Thomas Keating OSCO and Richard Rohr OFM
By Jim Babin
The conference schedule was broken into two parts. The first 2 days were attended by over 200 leaders and was dedicated to the work and business of the Contemplative Outreach organization. Reports were given by the various officers and coordinators of the programs, ministries, and regions of the USA.
Voting members and observers participated in a review and refinement process to the "Vision Statement of Contemplative Outreach" and "Theological Principles of Contemplative Outreach" which has been developing for several years and has been opened to input from all of it’s members. A facilitation process was used as we "chewed" on this work. It was somewhat awesome to participate in the process with this many people involved. We worked at eight person tables and periodically half of our table would shift to another table to compare view points and to work at establishing a consensus of that particular work. This was not an easy feat for the facilitator but was handled skilfully. Our work will be sent back to a committee for final rewrite. Everything was done very peacefully and respectfully.
All in all, when all was said and done, as we adjourned I left feeling that the Contemplative Outreach is sound spiritually, financially and organizationally. I also felt that while it is experiencing expansive growth and depth of its members and an increasing demand for its services, it is rising to meet the challenges of the future.
As a leader new to this level of the Contemplative Outreach I was somewhat overwhelmed by all that is going on through out the country and beyond. I feel a need to examine my role and look towards the future of our Minnesota Chapters of Contemplative Outreach.
I was able to connect and meet with Contemplative Outreach staff and other Contemplative Outreach leaders including the "Prison Ministry" and "AA Eleventh Step Ministry" Coordinators. These contacts will be valuable for our future local activities.
Fathers Thomas Keating and Richard Rohr spoke through out the conference, individually and jointly. They were very enriching and inspiring.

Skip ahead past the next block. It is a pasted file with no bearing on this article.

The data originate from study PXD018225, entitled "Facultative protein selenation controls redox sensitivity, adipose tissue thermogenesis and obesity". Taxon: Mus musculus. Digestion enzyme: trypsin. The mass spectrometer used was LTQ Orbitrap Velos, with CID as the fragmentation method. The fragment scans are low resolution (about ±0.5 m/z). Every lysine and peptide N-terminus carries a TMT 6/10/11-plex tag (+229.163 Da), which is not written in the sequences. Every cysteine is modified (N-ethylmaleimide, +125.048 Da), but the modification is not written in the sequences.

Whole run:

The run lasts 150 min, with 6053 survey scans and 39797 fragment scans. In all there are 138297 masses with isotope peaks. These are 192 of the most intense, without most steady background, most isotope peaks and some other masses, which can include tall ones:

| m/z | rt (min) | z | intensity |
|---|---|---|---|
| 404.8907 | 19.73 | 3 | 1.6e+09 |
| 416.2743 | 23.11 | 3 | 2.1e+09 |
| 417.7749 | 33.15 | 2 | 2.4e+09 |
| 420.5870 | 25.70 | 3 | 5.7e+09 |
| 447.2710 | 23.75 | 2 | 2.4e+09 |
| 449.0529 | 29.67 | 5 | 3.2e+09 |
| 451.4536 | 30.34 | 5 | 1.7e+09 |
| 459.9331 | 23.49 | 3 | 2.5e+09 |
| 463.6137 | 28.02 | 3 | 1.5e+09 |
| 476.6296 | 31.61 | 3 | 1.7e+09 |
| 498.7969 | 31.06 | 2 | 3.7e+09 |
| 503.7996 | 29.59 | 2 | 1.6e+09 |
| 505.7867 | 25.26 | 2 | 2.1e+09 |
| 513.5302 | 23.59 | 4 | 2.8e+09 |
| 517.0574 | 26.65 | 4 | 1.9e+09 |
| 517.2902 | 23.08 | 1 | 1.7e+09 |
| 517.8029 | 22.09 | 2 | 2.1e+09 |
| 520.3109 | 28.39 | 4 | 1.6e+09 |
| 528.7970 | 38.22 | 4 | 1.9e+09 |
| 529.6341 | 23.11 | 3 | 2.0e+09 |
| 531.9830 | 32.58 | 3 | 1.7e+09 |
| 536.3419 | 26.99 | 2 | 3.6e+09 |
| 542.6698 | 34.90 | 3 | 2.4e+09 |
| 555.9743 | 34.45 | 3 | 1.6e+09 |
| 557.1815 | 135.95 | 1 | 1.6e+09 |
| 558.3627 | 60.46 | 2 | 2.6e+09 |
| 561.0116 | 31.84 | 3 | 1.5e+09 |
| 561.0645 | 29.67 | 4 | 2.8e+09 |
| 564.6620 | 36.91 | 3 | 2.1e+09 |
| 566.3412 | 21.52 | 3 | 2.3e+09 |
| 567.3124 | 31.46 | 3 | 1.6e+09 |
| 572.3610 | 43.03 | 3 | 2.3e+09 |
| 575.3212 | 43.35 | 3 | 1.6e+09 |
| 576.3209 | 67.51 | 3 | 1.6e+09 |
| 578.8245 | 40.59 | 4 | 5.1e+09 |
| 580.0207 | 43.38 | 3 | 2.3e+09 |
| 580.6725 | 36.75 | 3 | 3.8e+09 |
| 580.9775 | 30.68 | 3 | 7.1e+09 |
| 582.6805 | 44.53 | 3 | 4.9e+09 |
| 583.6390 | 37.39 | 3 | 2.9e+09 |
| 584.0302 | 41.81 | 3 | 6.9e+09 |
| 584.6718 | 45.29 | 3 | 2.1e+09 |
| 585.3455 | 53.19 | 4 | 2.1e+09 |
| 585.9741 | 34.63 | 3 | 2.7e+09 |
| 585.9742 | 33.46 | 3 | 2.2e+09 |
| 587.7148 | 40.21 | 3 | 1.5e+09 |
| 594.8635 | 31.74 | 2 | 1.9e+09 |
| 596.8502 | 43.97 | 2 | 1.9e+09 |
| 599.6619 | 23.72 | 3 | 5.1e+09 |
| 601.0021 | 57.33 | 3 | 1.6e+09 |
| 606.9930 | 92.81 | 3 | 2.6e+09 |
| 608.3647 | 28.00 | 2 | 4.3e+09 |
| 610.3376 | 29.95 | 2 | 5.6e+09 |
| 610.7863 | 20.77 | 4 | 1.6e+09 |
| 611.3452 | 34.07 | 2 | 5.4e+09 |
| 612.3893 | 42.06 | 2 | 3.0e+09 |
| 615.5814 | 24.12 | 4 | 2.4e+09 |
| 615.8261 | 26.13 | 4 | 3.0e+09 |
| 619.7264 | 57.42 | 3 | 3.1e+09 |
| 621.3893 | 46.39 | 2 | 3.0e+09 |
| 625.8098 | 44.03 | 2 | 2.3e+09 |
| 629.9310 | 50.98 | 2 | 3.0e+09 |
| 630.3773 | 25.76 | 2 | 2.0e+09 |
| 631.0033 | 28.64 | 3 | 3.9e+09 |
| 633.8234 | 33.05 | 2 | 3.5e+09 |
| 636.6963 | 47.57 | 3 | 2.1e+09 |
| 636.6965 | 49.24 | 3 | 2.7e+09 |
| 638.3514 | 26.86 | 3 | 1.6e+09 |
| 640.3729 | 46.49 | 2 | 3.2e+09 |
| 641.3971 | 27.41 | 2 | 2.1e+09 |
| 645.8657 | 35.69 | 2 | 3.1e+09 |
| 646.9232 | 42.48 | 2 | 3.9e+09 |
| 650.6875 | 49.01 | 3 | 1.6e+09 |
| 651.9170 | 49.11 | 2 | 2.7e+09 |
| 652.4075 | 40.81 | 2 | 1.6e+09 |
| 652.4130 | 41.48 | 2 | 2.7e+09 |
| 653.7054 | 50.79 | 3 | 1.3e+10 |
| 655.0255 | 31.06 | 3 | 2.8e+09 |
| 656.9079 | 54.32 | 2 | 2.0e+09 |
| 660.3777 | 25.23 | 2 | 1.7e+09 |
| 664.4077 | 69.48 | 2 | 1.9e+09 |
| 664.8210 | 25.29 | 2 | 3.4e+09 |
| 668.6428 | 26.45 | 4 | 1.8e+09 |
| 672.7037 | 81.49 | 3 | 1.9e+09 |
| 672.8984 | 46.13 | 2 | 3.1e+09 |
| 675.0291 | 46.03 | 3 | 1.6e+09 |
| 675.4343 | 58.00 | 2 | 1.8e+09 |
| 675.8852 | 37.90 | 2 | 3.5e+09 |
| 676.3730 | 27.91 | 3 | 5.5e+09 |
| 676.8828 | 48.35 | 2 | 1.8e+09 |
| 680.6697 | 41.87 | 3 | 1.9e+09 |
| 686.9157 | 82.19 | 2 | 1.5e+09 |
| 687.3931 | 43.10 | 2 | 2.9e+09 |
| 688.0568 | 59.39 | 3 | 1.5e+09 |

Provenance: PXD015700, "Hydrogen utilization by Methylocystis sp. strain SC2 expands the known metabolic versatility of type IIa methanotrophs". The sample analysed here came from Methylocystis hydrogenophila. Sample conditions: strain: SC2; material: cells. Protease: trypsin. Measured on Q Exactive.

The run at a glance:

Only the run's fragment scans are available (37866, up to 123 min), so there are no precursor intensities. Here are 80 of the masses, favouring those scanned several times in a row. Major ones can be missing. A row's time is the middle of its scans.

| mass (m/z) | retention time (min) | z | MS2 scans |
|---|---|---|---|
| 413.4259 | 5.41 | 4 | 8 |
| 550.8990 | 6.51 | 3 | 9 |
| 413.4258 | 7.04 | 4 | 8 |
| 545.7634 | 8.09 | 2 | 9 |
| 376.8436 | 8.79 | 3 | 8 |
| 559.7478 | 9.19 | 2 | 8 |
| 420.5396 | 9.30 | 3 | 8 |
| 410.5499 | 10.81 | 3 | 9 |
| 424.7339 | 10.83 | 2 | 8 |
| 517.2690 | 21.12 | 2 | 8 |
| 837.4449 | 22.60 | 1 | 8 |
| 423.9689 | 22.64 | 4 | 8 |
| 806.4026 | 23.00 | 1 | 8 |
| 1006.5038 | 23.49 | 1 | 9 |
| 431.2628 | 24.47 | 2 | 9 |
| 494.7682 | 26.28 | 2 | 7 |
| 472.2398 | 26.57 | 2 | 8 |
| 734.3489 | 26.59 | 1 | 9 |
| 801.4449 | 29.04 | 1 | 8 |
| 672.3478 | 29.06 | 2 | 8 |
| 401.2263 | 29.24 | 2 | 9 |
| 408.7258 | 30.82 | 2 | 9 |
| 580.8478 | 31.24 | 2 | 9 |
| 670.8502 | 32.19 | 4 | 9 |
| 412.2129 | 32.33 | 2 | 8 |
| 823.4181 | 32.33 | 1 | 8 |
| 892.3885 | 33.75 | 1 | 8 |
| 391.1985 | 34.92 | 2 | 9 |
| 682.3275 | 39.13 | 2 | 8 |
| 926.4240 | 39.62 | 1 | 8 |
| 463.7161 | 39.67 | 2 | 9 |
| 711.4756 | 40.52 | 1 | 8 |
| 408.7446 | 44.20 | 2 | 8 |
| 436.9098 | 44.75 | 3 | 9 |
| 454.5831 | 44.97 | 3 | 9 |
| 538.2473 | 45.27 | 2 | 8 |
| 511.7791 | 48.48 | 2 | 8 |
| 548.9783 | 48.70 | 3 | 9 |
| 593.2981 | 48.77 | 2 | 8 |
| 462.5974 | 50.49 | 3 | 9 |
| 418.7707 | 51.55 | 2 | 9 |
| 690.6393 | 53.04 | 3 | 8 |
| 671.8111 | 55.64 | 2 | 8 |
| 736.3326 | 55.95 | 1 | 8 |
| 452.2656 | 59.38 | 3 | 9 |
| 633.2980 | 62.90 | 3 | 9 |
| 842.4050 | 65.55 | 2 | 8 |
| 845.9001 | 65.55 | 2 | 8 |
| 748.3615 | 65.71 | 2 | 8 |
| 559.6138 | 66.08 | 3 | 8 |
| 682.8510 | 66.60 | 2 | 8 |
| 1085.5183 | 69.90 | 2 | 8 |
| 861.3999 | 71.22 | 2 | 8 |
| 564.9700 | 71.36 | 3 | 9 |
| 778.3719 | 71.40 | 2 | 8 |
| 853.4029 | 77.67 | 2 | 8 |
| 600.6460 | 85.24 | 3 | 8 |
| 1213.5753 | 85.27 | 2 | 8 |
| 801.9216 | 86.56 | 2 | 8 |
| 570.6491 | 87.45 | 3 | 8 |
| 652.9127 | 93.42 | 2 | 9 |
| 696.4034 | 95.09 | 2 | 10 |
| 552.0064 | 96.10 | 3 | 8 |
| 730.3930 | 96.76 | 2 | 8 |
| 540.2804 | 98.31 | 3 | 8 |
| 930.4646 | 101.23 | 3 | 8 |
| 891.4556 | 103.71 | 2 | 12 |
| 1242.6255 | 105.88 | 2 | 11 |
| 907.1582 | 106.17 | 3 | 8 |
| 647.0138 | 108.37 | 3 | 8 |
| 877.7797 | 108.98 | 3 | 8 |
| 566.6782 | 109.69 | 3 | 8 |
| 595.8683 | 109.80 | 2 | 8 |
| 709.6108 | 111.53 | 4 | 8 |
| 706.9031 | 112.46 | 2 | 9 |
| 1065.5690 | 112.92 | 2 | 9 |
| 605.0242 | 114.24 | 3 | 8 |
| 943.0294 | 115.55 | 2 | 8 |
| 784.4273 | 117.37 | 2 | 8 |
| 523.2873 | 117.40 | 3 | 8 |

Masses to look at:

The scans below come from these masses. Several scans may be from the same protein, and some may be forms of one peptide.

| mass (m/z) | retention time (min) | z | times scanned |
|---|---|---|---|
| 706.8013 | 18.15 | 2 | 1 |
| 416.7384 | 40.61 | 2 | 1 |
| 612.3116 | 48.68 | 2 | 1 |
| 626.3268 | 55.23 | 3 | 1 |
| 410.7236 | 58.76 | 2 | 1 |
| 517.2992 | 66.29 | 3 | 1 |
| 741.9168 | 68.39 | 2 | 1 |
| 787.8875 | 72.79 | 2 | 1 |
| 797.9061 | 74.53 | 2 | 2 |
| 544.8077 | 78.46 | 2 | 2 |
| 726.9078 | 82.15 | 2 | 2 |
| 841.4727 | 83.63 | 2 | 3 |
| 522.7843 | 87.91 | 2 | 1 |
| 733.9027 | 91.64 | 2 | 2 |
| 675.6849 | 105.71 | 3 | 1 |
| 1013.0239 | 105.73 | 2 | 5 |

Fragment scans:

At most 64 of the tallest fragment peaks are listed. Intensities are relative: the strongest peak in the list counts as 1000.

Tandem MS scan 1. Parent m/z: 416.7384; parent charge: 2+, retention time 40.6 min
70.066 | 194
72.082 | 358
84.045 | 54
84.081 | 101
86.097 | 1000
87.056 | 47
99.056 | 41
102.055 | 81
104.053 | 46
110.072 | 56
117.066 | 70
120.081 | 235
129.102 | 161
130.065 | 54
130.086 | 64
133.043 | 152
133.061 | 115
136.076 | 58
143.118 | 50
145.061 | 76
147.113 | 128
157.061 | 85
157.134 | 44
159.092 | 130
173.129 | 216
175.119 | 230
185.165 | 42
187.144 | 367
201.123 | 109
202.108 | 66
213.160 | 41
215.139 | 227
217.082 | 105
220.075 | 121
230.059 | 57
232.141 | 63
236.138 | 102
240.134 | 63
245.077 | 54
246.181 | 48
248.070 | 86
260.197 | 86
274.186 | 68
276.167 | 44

I purchased books that had just been published and am showing them around. Of particular interest, is a book called "Journey to the Heart, Centering Prayer for Children." Another new book, which I just finished reading, is titled "Centering Prayer and the Healing of the Unconscious." authored by Murchadh O’Madagain. It is a good resource book. It covers the relationship of CP to other types and kinds of meditations and answers various criticisms of Centering Prayer. I also viewed a copy of a new book that is just being printed, titled "A Pathway to Freedom". It is a workbook introduction to Centering Prayer for prison inmates. I forwarded an information sheet to Sr. Mary White and she will order a copy for possible use in our prison ministries.
Short video clips of a new nine part video series is being produced. It is titled "Heartfulness, The Path of Transformation in Christ" featuring Father Thomas Keating and Doctor Betty Sue Flowers. They aren’t exactly sure how they are going to use it. One possibility is a TV series. We will be hearing more about this in the future.
I visited a number of information booths and picked up literature for future use.
While the business half of the conference was somewhat gruelling because of the amount of activity we covered in a short time, the second half was a joy to behold. Our ranks swelled to almost five hundred people and we filled the grand ballroom wall to wall.
After a joint meal, our evening session began with "Sacred Sounds" by musician Jodi Roberts who played a series of different sized Tibetan singing bowls. The melodic rhythms settled us in for the program presentations. Timothy Koock, local coordinator from Houston and Gail Fitzpatrick Hopler, President of Contemplative Outreach welcomed us to the conference. Thomas Keating OSCO and Richard Rohr OFM spoke to the group. We finished the evening with a Taiz’e Prayer service. It was indeed a sacred time.
Saturday was filled with, Centering Prayer sessions, presentations by the featured speakers. There were several 12 step meetings available. These meetings were well attended. Meal time was a great opportunity to mix it up with a variety of attendees. Meals were eaten at eight person tables and we were able to sit with a different group at each meal. We connected with folks from Canada, Australia, Mexico, South America, Hawaii, Africa and other areas of the world. The group was very diverse and represented many different cultures, work situations and backgrounds. I felt elated at being able to connect with all these different groups. A significant group of Hispanics were represented from several areas. It was wonderful to hear their language flow through out the group activities. The busy day finished with a banquet, served buffet style in the open areas of the main floor of the hotel. The highlight of the evening was a concert featuring local choral singers and musicians playing stringed instruments. This was hosted and sponsored by the family and friends of Timothy Koock.
The conference closed at noon on Sunday. The morning began with Centering Prayer/Meditation, an optional Roman Catholic liturgy and breakfast. Father Keating closed with final words and a blessing.
The scripture theme for the event was from Philippians 4:8-9
"Finally my friends, whatever is true and just, whatever is pleasing and pure, whatever is gracious and beautiful, if there is any excellence, if there is anything worthy of praise, dwell on the good in others, and what you have learned and received, and heard and seen in me, put into practice: and the God of peace will be with you."